An Archipelago of Care

An Archipelago of Care

Filipino Migrants and Global Networks
Deirdre Christian Mckay
Distribution: Global
Publication date: 12/12/2016
ISBN: 978-0-253-02498-5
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Focusing on the experience of Filipino caregivers in London, some of whom are living and working illegally in their host country, Deirdre McKay considers what migrant workers must do to navigate their way in a global marketplace. She draws on interviews and participant observations, her own long-term fieldwork in communities in the Philippines, and digital ethnography to present an intricate consideration of how these caregivers create stability in potentially precarious living situations. McKay argues that these workers gain resilience from the bonding networks they construct for themselves through social media, faith groups, and community centers. These networks generate an elaborate "archipelago of care" through which migrants create their sense of self.

Author Bio

Deirdre McKay is Senior Lecturer in Social Geography and Environmental Politics at Keele University. She is author of Global Filipinos: Migrants' Lives in the Virtual Village (IUP) and a Framing the Global fellow.


“A beautifully written ethnography of Filipino migrants in the UK and their experience of living their lives within and across the UK and the Philippines, mediated by physical space, institutions and a series of digital media.”
 — Heather Horst, coauthor of Digital Ethnography: Principles and Practices

“Deirdre McKay takes a novel approach to key concepts undergirding globalization and transnationalism today – citizenship, surveillance, and security. She makes us think differently about the negotiation of belonging in a digital and hyper-securitized age.”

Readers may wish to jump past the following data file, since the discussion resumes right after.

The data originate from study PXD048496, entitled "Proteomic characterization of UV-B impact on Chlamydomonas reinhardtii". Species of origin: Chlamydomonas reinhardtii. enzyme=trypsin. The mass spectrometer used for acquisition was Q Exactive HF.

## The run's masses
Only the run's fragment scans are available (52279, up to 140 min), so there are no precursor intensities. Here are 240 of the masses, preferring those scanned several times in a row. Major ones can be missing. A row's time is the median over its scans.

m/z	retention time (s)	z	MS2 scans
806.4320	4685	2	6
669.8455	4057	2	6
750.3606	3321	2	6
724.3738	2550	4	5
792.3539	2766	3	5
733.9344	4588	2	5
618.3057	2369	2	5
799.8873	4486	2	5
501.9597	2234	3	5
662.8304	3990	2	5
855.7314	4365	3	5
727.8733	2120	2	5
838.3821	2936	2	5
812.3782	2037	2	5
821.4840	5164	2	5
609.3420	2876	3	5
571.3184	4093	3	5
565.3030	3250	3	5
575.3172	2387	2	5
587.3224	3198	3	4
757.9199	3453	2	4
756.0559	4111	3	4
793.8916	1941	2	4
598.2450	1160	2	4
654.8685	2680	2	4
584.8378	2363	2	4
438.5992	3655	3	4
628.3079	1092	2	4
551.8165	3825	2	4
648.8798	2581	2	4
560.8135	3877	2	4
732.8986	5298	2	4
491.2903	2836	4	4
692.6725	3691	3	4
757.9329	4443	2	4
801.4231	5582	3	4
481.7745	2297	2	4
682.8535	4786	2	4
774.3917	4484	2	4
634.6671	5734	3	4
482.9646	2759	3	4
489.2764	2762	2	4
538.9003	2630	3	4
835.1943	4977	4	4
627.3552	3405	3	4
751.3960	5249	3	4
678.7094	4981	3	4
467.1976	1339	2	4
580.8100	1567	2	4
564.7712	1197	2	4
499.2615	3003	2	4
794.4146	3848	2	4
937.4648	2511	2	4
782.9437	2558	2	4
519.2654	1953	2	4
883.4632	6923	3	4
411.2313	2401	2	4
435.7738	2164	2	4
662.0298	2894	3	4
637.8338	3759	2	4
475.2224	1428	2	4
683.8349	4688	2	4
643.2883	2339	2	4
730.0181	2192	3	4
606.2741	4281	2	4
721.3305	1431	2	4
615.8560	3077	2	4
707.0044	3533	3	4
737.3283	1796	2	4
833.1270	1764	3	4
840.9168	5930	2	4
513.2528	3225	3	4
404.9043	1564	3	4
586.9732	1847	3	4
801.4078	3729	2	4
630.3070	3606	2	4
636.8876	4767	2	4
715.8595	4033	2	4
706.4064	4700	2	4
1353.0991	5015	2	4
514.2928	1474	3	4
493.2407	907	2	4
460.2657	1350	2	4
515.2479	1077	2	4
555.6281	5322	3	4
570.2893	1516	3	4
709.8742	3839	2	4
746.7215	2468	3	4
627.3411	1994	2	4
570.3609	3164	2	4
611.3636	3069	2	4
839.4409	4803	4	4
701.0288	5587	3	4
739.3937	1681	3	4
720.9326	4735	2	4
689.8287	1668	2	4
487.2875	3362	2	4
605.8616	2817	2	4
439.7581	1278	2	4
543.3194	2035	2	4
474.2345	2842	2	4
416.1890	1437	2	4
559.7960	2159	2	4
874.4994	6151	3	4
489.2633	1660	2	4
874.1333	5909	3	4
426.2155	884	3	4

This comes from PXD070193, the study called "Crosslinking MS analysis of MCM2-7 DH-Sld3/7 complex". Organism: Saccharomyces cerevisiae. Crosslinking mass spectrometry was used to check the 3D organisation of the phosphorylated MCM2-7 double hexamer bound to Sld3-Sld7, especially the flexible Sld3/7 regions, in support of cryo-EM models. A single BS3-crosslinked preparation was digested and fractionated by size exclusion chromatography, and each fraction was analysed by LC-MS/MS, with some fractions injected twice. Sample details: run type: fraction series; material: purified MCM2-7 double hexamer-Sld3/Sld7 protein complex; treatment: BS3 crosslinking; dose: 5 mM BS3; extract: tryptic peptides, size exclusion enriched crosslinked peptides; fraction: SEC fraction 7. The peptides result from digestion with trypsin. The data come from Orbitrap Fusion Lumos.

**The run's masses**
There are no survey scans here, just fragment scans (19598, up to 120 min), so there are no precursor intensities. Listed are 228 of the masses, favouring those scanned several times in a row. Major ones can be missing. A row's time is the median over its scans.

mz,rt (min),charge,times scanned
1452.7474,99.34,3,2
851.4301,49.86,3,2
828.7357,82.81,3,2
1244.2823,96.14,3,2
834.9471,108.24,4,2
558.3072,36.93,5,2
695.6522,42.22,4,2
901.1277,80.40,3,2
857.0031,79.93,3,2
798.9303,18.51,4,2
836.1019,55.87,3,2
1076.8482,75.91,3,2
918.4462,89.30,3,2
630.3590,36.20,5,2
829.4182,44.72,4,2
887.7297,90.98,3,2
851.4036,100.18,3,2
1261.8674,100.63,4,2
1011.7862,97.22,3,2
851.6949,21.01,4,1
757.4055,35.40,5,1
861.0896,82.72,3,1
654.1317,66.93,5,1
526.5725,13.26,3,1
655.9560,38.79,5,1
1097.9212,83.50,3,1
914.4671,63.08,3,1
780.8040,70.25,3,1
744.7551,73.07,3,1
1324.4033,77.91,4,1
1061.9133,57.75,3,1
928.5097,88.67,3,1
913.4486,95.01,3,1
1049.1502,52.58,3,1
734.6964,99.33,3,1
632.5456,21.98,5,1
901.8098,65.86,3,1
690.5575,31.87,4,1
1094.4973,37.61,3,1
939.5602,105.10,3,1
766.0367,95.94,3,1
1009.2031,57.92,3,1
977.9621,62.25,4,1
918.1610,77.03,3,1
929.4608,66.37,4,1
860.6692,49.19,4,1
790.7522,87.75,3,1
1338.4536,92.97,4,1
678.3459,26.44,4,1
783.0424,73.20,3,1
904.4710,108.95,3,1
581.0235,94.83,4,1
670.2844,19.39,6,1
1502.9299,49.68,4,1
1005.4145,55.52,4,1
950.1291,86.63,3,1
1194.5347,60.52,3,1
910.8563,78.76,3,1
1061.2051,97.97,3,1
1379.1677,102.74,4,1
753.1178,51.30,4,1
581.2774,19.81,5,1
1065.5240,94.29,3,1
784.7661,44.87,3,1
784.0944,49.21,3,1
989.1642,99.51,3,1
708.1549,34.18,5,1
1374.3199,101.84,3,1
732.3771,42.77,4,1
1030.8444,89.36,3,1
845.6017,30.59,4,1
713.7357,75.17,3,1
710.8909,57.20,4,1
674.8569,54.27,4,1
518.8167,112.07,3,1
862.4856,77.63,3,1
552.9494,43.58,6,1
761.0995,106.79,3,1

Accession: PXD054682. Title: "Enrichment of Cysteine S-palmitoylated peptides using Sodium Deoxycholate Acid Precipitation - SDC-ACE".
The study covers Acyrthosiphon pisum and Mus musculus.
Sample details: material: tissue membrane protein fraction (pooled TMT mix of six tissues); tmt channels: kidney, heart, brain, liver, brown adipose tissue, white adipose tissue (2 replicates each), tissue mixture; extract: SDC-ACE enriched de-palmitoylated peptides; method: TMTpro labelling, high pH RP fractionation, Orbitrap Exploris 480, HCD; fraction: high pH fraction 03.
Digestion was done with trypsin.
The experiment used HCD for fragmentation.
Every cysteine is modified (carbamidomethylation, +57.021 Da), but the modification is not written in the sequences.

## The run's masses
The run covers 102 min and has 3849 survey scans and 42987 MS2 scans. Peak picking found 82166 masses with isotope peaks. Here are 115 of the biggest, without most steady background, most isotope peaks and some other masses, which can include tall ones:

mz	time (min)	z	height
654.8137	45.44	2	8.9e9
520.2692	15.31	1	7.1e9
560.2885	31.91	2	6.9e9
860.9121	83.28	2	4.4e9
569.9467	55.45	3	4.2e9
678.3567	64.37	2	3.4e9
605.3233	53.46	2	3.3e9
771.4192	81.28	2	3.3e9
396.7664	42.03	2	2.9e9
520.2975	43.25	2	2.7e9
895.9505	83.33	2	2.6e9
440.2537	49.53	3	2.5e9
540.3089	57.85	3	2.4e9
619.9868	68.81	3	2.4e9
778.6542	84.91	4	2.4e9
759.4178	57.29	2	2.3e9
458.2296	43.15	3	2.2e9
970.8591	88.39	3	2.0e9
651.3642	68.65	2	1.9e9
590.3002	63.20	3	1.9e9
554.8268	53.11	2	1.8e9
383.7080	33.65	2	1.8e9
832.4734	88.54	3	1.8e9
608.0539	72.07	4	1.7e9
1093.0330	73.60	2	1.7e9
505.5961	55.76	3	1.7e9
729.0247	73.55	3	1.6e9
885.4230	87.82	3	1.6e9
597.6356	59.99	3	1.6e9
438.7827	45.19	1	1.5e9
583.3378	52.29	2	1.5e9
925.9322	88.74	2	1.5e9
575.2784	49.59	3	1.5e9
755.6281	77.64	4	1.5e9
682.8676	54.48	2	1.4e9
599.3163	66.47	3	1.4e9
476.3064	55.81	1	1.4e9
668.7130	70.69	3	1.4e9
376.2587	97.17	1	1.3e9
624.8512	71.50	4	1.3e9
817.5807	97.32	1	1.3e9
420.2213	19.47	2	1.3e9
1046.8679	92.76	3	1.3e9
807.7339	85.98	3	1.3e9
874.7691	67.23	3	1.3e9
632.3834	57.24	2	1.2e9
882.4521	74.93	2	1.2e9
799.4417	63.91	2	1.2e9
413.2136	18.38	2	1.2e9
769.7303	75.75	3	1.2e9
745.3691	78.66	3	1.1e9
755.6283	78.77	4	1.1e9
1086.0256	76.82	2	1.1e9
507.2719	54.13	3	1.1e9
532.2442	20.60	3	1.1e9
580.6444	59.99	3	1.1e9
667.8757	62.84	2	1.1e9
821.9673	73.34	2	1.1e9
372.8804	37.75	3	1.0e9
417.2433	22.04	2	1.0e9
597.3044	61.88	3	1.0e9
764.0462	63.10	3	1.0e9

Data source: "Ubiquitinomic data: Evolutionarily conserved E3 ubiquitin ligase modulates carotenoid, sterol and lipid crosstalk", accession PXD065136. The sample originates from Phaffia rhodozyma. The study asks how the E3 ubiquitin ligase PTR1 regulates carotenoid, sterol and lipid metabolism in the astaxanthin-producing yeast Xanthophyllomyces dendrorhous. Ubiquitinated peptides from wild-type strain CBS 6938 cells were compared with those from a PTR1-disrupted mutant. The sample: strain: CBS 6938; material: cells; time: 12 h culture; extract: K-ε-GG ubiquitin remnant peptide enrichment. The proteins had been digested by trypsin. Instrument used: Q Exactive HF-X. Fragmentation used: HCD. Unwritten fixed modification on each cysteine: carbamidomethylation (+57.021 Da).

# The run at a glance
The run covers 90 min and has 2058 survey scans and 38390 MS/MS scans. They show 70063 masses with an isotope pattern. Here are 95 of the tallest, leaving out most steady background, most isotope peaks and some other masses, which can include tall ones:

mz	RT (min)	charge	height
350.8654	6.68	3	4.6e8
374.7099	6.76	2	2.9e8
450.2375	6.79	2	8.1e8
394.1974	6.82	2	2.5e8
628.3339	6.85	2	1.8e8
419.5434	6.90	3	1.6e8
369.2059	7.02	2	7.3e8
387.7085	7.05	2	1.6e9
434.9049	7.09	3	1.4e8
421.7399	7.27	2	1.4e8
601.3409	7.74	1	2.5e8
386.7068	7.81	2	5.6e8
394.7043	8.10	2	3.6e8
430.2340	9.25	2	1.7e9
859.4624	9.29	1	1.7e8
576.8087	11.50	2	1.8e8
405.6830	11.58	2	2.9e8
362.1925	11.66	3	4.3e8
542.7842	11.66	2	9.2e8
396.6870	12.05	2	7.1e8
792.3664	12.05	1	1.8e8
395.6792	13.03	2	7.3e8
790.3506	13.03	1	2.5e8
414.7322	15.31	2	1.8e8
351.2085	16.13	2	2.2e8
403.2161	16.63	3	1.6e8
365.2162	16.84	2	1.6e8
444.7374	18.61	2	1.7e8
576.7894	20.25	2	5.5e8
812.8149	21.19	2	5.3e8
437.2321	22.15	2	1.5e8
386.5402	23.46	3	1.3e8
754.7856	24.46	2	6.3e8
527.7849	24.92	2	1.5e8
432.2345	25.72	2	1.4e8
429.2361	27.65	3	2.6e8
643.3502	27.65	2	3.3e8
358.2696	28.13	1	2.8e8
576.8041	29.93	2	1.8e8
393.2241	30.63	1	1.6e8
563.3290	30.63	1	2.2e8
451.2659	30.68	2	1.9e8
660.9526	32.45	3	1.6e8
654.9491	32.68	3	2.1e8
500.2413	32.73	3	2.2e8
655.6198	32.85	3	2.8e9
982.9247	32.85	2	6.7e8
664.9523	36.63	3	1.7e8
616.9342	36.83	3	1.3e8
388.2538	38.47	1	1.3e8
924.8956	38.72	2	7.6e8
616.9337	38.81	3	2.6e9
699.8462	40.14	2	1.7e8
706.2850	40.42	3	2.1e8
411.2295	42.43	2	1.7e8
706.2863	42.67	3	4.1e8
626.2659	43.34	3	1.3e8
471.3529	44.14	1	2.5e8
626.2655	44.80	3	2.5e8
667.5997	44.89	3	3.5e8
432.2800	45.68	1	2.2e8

— Jennifer Burrell , author of Maya After War: Conflict , Power and Politics in Guatemala

Archipelago of Care is a stimulating contribution to the literature on reproductive labour.”
 — Two Homelands

“[T]his book’s exploration of transnational care and flows of affect offers a powerful critique of the limits of state-based articulations of belonging, responsibility and entitlement. It poses novel questions to scholars engaging with migration and care ethics in particular.”
 — Ageing and Society

“a distinctive perspective on global processes, and a valuable addition to the growing literature incorporating emotion into understandings…. of migration. ”
 — Feminist Review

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Table of Contents

On Transliteration
Introduction: Archipelago of Care
1. In London
2. At Church
3. On Facebook
4. In the Community Center
5. At Our House
6. Back Home
7. In Transit
Conclusion: Care and the Global Shatter Zone